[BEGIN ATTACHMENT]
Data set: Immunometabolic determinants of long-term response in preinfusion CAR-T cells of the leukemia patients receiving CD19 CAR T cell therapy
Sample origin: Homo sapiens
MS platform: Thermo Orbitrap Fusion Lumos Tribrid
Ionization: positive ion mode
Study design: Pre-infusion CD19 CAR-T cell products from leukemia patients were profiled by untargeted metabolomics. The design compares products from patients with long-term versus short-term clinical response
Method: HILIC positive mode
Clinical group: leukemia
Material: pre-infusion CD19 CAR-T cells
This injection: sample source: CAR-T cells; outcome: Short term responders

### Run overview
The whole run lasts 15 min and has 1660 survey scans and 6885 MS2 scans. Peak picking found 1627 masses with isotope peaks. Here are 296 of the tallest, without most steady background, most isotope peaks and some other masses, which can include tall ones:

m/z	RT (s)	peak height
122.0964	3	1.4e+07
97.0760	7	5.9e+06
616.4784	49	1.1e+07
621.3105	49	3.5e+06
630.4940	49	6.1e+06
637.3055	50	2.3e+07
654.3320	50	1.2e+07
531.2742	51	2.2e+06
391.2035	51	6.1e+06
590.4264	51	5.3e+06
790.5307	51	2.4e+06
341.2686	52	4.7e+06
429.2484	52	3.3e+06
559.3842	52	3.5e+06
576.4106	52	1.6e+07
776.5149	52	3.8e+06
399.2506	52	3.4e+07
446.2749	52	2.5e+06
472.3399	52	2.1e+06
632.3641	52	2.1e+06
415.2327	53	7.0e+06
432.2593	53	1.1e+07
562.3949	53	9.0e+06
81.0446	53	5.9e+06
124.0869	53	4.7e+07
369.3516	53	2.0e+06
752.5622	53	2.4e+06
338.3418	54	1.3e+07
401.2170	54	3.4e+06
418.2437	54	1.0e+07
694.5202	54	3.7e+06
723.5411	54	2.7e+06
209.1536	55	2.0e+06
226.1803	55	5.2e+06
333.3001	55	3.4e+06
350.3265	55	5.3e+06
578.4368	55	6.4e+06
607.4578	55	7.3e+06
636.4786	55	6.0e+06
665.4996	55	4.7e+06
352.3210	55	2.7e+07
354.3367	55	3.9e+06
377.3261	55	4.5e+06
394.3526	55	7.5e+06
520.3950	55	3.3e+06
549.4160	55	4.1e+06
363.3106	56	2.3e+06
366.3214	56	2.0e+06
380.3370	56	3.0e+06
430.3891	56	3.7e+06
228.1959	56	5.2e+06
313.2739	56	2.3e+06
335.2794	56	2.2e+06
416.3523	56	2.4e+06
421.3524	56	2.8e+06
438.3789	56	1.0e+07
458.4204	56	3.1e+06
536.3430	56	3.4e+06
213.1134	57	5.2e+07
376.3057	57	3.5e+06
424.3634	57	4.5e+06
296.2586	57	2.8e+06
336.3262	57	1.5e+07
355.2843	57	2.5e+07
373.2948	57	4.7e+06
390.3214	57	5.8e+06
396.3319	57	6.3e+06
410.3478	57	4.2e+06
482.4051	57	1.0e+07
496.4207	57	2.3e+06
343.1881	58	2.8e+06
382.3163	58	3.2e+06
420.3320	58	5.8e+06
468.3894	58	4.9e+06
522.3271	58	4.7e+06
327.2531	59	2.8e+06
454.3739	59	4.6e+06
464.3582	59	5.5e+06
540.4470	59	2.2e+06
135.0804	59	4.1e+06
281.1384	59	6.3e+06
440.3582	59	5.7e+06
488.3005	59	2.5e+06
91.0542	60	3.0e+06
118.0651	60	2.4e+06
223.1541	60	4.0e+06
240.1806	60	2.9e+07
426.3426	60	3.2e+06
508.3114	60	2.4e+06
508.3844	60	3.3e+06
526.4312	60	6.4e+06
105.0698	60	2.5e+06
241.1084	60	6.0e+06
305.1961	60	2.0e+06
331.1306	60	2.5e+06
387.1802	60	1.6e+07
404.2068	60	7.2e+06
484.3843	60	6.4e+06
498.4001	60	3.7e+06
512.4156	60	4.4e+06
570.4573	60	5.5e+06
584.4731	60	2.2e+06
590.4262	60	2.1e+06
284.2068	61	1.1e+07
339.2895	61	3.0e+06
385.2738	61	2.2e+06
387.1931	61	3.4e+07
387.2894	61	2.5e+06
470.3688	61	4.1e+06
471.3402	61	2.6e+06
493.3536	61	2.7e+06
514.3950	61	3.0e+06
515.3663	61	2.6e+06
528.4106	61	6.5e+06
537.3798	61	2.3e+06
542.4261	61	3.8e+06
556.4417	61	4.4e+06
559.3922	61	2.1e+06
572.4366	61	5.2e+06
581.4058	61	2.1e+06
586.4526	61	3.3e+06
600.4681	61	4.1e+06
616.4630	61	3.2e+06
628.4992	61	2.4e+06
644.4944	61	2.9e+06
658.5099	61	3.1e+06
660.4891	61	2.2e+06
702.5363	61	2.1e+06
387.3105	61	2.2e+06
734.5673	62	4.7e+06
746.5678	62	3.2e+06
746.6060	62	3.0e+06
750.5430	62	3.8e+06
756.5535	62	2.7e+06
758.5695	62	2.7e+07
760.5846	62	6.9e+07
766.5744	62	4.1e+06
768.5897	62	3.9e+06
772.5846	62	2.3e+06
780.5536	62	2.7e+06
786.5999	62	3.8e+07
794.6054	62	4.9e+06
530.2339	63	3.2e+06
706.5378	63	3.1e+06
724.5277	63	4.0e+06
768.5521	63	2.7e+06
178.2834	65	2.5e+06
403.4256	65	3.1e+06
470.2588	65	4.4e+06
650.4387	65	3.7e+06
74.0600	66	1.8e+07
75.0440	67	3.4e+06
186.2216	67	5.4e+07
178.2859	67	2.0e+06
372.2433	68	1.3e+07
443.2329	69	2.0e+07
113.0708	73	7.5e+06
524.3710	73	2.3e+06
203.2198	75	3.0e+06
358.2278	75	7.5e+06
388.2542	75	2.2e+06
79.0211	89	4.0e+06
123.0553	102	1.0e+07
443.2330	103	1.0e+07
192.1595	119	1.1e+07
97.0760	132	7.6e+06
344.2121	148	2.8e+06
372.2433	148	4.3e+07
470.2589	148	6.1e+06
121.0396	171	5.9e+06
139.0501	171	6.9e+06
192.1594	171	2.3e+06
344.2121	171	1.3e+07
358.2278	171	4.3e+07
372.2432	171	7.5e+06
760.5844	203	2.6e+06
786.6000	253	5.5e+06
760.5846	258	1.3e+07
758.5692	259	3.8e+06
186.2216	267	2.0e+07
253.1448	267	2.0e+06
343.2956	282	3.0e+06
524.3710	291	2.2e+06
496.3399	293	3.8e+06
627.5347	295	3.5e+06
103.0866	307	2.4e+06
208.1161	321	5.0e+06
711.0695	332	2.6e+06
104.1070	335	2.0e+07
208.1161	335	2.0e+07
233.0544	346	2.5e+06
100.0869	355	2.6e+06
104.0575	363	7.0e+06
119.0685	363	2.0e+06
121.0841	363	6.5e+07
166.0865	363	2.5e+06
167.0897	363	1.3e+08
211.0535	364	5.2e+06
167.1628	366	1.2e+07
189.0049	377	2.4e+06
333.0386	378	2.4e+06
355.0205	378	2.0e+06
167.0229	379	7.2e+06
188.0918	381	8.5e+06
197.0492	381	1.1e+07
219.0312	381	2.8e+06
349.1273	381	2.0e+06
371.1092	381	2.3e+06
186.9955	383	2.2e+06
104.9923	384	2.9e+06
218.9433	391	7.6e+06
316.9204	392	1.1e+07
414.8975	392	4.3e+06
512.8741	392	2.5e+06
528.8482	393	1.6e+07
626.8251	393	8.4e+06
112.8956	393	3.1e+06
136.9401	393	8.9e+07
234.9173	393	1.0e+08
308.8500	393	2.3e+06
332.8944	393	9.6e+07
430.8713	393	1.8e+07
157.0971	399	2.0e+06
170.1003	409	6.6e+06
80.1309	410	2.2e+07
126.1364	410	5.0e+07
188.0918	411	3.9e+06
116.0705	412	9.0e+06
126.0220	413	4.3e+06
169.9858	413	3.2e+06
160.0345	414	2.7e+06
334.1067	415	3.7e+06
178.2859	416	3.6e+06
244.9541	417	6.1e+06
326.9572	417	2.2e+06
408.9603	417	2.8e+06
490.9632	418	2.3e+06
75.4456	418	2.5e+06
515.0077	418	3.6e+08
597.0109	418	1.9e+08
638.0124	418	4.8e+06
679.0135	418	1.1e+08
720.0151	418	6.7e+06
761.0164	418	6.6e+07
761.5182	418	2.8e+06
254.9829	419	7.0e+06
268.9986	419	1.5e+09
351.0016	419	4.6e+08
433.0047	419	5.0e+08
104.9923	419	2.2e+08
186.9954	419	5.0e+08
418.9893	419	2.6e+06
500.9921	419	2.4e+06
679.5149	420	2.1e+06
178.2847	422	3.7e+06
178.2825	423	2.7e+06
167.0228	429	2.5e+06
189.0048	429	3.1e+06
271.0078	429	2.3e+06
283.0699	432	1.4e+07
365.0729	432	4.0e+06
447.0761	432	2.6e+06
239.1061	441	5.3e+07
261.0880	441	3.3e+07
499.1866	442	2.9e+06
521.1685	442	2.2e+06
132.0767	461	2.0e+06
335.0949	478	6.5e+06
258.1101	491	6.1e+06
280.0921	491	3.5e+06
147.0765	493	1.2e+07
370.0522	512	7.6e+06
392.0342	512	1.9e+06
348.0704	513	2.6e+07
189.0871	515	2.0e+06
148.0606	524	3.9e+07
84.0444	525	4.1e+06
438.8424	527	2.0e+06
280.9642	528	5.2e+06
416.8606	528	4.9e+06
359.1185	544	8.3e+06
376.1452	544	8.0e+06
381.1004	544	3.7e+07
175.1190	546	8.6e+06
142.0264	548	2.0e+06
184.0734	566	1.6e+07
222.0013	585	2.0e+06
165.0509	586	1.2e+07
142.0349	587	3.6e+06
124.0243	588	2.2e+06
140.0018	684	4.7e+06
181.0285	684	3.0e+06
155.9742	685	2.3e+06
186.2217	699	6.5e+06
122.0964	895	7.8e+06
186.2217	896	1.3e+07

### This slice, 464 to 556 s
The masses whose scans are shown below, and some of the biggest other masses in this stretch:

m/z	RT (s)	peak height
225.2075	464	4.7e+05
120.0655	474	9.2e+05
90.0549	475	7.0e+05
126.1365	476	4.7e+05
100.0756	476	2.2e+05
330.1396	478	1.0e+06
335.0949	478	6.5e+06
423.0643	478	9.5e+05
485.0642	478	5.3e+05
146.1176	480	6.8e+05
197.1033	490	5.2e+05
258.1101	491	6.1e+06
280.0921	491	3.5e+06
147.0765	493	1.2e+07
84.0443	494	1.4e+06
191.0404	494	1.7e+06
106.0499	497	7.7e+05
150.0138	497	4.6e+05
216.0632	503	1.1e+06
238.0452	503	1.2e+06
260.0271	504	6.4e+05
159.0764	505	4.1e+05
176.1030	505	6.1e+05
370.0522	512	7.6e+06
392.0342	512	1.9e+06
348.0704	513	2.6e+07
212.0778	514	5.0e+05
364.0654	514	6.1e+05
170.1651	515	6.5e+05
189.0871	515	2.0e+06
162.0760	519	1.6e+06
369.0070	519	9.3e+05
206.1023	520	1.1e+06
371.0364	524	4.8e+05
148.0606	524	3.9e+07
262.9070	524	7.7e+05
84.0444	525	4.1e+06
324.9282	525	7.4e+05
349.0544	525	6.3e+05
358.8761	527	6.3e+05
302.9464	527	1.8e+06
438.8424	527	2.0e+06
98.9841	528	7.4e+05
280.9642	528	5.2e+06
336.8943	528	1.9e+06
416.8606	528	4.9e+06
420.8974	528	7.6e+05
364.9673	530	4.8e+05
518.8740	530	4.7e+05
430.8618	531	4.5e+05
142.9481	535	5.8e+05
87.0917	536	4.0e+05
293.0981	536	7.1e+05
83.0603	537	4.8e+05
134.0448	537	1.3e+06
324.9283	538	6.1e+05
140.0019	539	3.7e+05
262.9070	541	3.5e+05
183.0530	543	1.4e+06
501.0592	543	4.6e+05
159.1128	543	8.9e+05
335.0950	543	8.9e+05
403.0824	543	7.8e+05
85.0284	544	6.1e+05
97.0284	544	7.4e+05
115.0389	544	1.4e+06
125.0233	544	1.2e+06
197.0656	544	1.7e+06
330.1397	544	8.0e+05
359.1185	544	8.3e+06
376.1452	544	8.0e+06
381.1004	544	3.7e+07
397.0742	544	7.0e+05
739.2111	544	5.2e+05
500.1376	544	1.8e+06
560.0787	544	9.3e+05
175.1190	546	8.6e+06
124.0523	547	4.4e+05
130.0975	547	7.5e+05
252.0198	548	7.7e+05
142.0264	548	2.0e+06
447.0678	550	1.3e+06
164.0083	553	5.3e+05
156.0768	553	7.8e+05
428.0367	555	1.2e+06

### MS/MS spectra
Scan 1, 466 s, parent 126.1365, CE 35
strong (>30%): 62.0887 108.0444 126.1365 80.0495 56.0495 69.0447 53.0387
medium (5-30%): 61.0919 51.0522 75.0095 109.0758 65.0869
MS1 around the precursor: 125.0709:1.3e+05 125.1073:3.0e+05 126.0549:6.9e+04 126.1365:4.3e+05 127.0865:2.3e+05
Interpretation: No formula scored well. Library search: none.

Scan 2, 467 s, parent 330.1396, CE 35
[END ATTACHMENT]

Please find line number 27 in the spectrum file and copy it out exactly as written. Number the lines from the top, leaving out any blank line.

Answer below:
576.4106	52	1.6e+07